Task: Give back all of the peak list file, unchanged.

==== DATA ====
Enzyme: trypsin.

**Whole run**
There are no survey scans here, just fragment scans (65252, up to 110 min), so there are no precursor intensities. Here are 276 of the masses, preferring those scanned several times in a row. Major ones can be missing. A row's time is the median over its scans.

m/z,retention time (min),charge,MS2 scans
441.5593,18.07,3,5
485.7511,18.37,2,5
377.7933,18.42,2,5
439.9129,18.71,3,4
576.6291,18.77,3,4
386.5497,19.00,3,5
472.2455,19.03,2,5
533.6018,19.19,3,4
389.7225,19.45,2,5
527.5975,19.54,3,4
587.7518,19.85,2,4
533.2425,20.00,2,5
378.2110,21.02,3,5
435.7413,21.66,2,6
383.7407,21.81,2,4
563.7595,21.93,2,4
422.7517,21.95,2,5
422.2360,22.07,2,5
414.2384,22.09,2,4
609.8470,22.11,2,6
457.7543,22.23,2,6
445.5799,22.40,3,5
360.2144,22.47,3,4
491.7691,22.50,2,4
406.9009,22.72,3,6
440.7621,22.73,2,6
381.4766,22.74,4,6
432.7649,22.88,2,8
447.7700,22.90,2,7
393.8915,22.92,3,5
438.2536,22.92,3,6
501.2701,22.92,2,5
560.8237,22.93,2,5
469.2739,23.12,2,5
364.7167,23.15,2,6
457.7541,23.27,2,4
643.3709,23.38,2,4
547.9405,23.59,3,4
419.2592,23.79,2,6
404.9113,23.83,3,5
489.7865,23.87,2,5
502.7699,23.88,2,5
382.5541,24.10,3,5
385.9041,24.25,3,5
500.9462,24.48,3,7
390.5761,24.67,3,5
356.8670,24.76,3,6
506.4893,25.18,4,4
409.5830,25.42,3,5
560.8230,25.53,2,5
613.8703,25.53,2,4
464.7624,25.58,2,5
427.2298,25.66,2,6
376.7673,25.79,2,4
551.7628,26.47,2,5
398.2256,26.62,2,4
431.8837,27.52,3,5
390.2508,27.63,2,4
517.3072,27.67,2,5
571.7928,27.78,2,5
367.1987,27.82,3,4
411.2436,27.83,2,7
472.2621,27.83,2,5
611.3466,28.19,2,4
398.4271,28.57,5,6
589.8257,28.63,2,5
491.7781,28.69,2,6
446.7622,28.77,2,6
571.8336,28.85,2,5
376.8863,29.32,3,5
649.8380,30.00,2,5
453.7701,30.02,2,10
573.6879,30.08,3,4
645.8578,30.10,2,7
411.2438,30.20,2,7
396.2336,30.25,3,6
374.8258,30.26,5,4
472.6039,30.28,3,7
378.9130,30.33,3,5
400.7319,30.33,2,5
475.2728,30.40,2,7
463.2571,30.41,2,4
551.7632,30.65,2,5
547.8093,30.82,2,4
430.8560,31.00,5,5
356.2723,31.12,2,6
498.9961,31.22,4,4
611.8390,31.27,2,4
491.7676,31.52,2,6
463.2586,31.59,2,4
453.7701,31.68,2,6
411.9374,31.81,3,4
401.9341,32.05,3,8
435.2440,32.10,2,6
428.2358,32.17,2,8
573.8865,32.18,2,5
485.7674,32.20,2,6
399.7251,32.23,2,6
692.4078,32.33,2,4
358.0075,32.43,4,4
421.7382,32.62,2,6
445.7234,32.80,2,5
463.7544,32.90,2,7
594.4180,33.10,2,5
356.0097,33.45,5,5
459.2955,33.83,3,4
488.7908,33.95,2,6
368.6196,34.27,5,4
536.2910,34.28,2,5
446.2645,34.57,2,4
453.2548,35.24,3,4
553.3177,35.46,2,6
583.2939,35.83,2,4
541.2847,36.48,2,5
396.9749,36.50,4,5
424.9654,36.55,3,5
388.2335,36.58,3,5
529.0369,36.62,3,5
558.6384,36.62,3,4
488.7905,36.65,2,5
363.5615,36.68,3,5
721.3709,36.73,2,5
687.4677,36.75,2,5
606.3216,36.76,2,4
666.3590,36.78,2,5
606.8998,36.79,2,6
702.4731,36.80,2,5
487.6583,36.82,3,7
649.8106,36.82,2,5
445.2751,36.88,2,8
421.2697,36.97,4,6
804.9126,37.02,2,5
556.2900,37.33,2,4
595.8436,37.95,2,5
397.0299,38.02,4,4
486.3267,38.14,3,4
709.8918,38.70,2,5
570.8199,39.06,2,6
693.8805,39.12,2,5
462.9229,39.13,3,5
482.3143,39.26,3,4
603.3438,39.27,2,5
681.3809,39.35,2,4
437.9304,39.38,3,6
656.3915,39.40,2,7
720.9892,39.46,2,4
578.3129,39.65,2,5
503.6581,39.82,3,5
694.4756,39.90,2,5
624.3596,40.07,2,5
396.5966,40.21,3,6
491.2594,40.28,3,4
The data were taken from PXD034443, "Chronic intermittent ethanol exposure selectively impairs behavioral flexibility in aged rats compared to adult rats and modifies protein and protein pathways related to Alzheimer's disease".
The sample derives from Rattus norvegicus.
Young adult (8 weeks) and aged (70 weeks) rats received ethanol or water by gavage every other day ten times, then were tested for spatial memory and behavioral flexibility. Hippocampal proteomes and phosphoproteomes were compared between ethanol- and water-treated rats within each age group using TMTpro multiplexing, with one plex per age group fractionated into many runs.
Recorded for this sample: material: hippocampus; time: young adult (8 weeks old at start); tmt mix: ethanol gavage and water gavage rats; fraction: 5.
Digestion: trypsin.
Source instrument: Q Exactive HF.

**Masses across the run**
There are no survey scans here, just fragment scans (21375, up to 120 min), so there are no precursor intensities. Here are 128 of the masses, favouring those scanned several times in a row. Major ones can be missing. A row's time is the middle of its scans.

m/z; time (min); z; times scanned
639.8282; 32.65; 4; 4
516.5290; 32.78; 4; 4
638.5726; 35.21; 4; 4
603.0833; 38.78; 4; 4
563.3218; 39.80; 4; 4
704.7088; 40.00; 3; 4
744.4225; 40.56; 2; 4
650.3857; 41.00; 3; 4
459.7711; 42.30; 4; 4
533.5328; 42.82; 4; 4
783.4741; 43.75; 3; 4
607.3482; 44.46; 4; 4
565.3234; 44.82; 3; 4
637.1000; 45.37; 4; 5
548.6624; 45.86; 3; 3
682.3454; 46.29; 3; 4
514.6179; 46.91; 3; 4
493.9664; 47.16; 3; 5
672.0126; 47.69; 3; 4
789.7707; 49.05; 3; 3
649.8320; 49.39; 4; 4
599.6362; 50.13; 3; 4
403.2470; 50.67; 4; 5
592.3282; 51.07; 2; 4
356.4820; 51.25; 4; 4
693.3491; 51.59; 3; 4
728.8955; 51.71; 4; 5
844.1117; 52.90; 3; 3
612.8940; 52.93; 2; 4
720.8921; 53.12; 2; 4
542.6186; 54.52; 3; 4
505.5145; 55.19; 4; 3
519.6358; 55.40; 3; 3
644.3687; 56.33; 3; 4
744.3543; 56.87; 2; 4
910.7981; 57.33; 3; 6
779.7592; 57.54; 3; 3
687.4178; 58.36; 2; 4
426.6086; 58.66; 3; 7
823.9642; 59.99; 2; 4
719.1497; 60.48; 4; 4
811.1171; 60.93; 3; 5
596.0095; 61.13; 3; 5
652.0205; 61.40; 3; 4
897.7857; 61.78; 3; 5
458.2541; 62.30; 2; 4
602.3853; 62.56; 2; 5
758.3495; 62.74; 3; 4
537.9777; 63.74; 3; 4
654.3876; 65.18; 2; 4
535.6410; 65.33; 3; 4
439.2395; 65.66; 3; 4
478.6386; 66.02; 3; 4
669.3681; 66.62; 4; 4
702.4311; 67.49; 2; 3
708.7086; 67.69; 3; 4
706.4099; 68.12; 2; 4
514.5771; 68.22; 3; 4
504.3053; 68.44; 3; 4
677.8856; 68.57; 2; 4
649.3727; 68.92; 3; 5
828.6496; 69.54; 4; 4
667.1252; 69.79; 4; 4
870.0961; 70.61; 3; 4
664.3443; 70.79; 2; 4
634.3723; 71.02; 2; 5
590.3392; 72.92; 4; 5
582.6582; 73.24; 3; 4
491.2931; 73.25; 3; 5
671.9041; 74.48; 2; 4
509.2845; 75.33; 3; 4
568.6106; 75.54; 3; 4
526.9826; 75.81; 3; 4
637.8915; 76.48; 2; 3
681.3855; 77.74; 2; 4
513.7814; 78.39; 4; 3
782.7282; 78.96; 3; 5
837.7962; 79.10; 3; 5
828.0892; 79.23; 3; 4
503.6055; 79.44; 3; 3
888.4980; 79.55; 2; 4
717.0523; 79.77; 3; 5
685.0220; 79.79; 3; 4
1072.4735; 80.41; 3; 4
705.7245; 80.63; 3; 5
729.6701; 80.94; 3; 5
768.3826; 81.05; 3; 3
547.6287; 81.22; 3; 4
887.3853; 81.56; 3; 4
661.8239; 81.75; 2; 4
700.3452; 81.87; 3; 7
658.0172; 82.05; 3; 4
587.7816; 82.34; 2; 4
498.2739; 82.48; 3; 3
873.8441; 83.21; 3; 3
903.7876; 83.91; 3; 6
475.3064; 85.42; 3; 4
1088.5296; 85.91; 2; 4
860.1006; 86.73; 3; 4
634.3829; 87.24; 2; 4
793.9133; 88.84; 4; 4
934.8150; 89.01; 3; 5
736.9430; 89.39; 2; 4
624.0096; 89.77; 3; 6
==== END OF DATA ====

Enzyme: trypsin.

**Whole run**
There are no survey scans here, just fragment scans (65252, up to 110 min), so there are no precursor intensities. Here are 276 of the masses, preferring those scanned several times in a row. Major ones can be missing. A row's time is the median over its scans.

m/z,retention time (min),charge,MS2 scans
441.5593,18.07,3,5
485.7511,18.37,2,5
377.7933,18.42,2,5
439.9129,18.71,3,4
576.6291,18.77,3,4
386.5497,19.00,3,5
472.2455,19.03,2,5
533.6018,19.19,3,4
389.7225,19.45,2,5
527.5975,19.54,3,4
587.7518,19.85,2,4
533.2425,20.00,2,5
378.2110,21.02,3,5
435.7413,21.66,2,6
383.7407,21.81,2,4
563.7595,21.93,2,4
422.7517,21.95,2,5
422.2360,22.07,2,5
414.2384,22.09,2,4
609.8470,22.11,2,6
457.7543,22.23,2,6
445.5799,22.40,3,5
360.2144,22.47,3,4
491.7691,22.50,2,4
406.9009,22.72,3,6
440.7621,22.73,2,6
381.4766,22.74,4,6
432.7649,22.88,2,8
447.7700,22.90,2,7
393.8915,22.92,3,5
438.2536,22.92,3,6
501.2701,22.92,2,5
560.8237,22.93,2,5
469.2739,23.12,2,5
364.7167,23.15,2,6
457.7541,23.27,2,4
643.3709,23.38,2,4
547.9405,23.59,3,4
419.2592,23.79,2,6
404.9113,23.83,3,5
489.7865,23.87,2,5
502.7699,23.88,2,5
382.5541,24.10,3,5
385.9041,24.25,3,5
500.9462,24.48,3,7
390.5761,24.67,3,5
356.8670,24.76,3,6
506.4893,25.18,4,4
409.5830,25.42,3,5
560.8230,25.53,2,5
613.8703,25.53,2,4
464.7624,25.58,2,5
427.2298,25.66,2,6
376.7673,25.79,2,4
551.7628,26.47,2,5
398.2256,26.62,2,4
431.8837,27.52,3,5
390.2508,27.63,2,4
517.3072,27.67,2,5
571.7928,27.78,2,5
367.1987,27.82,3,4
411.2436,27.83,2,7
472.2621,27.83,2,5
611.3466,28.19,2,4
398.4271,28.57,5,6
589.8257,28.63,2,5
491.7781,28.69,2,6
446.7622,28.77,2,6
571.8336,28.85,2,5
376.8863,29.32,3,5
649.8380,30.00,2,5
453.7701,30.02,2,10
573.6879,30.08,3,4
645.8578,30.10,2,7
411.2438,30.20,2,7
396.2336,30.25,3,6
374.8258,30.26,5,4
472.6039,30.28,3,7
378.9130,30.33,3,5
400.7319,30.33,2,5
475.2728,30.40,2,7
463.2571,30.41,2,4
551.7632,30.65,2,5
547.8093,30.82,2,4
430.8560,31.00,5,5
356.2723,31.12,2,6
498.9961,31.22,4,4
611.8390,31.27,2,4
491.7676,31.52,2,6
463.2586,31.59,2,4
453.7701,31.68,2,6
411.9374,31.81,3,4
401.9341,32.05,3,8
435.2440,32.10,2,6
428.2358,32.17,2,8
573.8865,32.18,2,5
485.7674,32.20,2,6
399.7251,32.23,2,6
692.4078,32.33,2,4
358.0075,32.43,4,4
421.7382,32.62,2,6
445.7234,32.80,2,5
463.7544,32.90,2,7
594.4180,33.10,2,5
356.0097,33.45,5,5
459.2955,33.83,3,4
488.7908,33.95,2,6
368.6196,34.27,5,4
536.2910,34.28,2,5
446.2645,34.57,2,4
453.2548,35.24,3,4
553.3177,35.46,2,6
583.2939,35.83,2,4
541.2847,36.48,2,5
396.9749,36.50,4,5
424.9654,36.55,3,5
388.2335,36.58,3,5
529.0369,36.62,3,5
558.6384,36.62,3,4
488.7905,36.65,2,5
363.5615,36.68,3,5
721.3709,36.73,2,5
687.4677,36.75,2,5
606.3216,36.76,2,4
666.3590,36.78,2,5
606.8998,36.79,2,6
702.4731,36.80,2,5
487.6583,36.82,3,7
649.8106,36.82,2,5
445.2751,36.88,2,8
421.2697,36.97,4,6
804.9126,37.02,2,5
556.2900,37.33,2,4
595.8436,37.95,2,5
397.0299,38.02,4,4
486.3267,38.14,3,4
709.8918,38.70,2,5
570.8199,39.06,2,6
693.8805,39.12,2,5
462.9229,39.13,3,5
482.3143,39.26,3,4
603.3438,39.27,2,5
681.3809,39.35,2,4
437.9304,39.38,3,6
656.3915,39.40,2,7
720.9892,39.46,2,4
578.3129,39.65,2,5
503.6581,39.82,3,5
694.4756,39.90,2,5
624.3596,40.07,2,5
396.5966,40.21,3,6
491.2594,40.28,3,4
The data were taken from PXD034443, "Chronic intermittent ethanol exposure selectively impairs behavioral flexibility in aged rats compared to adult rats and modifies protein and protein pathways related to Alzheimer's disease".
The sample derives from Rattus norvegicus.
Young adult (8 weeks) and aged (70 weeks) rats received ethanol or water by gavage every other day ten times, then were tested for spatial memory and behavioral flexibility. Hippocampal proteomes and phosphoproteomes were compared between ethanol- and water-treated rats within each age group using TMTpro multiplexing, with one plex per age group fractionated into many runs.
Recorded for this sample: material: hippocampus; time: young adult (8 weeks old at start); tmt mix: ethanol gavage and water gavage rats; fraction: 5.
Digestion: trypsin.
Source instrument: Q Exactive HF.

**Masses across the run**
There are no survey scans here, just fragment scans (21375, up to 120 min), so there are no precursor intensities. Here are 128 of the masses, favouring those scanned several times in a row. Major ones can be missing. A row's time is the middle of its scans.

m/z; time (min); z; times scanned
639.8282; 32.65; 4; 4
516.5290; 32.78; 4; 4
638.5726; 35.21; 4; 4
603.0833; 38.78; 4; 4
563.3218; 39.80; 4; 4
704.7088; 40.00; 3; 4
744.4225; 40.56; 2; 4
650.3857; 41.00; 3; 4
459.7711; 42.30; 4; 4
533.5328; 42.82; 4; 4
783.4741; 43.75; 3; 4
607.3482; 44.46; 4; 4
565.3234; 44.82; 3; 4
637.1000; 45.37; 4; 5
548.6624; 45.86; 3; 3
682.3454; 46.29; 3; 4
514.6179; 46.91; 3; 4
493.9664; 47.16; 3; 5
672.0126; 47.69; 3; 4
789.7707; 49.05; 3; 3
649.8320; 49.39; 4; 4
599.6362; 50.13; 3; 4
403.2470; 50.67; 4; 5
592.3282; 51.07; 2; 4
356.4820; 51.25; 4; 4
693.3491; 51.59; 3; 4
728.8955; 51.71; 4; 5
844.1117; 52.90; 3; 3
612.8940; 52.93; 2; 4
720.8921; 53.12; 2; 4
542.6186; 54.52; 3; 4
505.5145; 55.19; 4; 3
519.6358; 55.40; 3; 3
644.3687; 56.33; 3; 4
744.3543; 56.87; 2; 4
910.7981; 57.33; 3; 6
779.7592; 57.54; 3; 3
687.4178; 58.36; 2; 4
426.6086; 58.66; 3; 7
823.9642; 59.99; 2; 4
719.1497; 60.48; 4; 4
811.1171; 60.93; 3; 5
596.0095; 61.13; 3; 5
652.0205; 61.40; 3; 4
897.7857; 61.78; 3; 5
458.2541; 62.30; 2; 4
602.3853; 62.56; 2; 5
758.3495; 62.74; 3; 4
537.9777; 63.74; 3; 4
654.3876; 65.18; 2; 4
535.6410; 65.33; 3; 4
439.2395; 65.66; 3; 4
478.6386; 66.02; 3; 4
669.3681; 66.62; 4; 4
702.4311; 67.49; 2; 3
708.7086; 67.69; 3; 4
706.4099; 68.12; 2; 4
514.5771; 68.22; 3; 4
504.3053; 68.44; 3; 4
677.8856; 68.57; 2; 4
649.3727; 68.92; 3; 5
828.6496; 69.54; 4; 4
667.1252; 69.79; 4; 4
870.0961; 70.61; 3; 4
664.3443; 70.79; 2; 4
634.3723; 71.02; 2; 5
590.3392; 72.92; 4; 5
582.6582; 73.24; 3; 4
491.2931; 73.25; 3; 5
671.9041; 74.48; 2; 4
509.2845; 75.33; 3; 4
568.6106; 75.54; 3; 4
526.9826; 75.81; 3; 4
637.8915; 76.48; 2; 3
681.3855; 77.74; 2; 4
513.7814; 78.39; 4; 3
782.7282; 78.96; 3; 5
837.7962; 79.10; 3; 5
828.0892; 79.23; 3; 4
503.6055; 79.44; 3; 3
888.4980; 79.55; 2; 4
717.0523; 79.77; 3; 5
685.0220; 79.79; 3; 4
1072.4735; 80.41; 3; 4
705.7245; 80.63; 3; 5
729.6701; 80.94; 3; 5
768.3826; 81.05; 3; 3
547.6287; 81.22; 3; 4
887.3853; 81.56; 3; 4
661.8239; 81.75; 2; 4
700.3452; 81.87; 3; 7
658.0172; 82.05; 3; 4
587.7816; 82.34; 2; 4
498.2739; 82.48; 3; 3
873.8441; 83.21; 3; 3
903.7876; 83.91; 3; 6
475.3064; 85.42; 3; 4
1088.5296; 85.91; 2; 4
860.1006; 86.73; 3; 4
634.3829; 87.24; 2; 4
793.9133; 88.84; 4; 4
934.8150; 89.01; 3; 5
736.9430; 89.39; 2; 4
624.0096; 89.77; 3; 6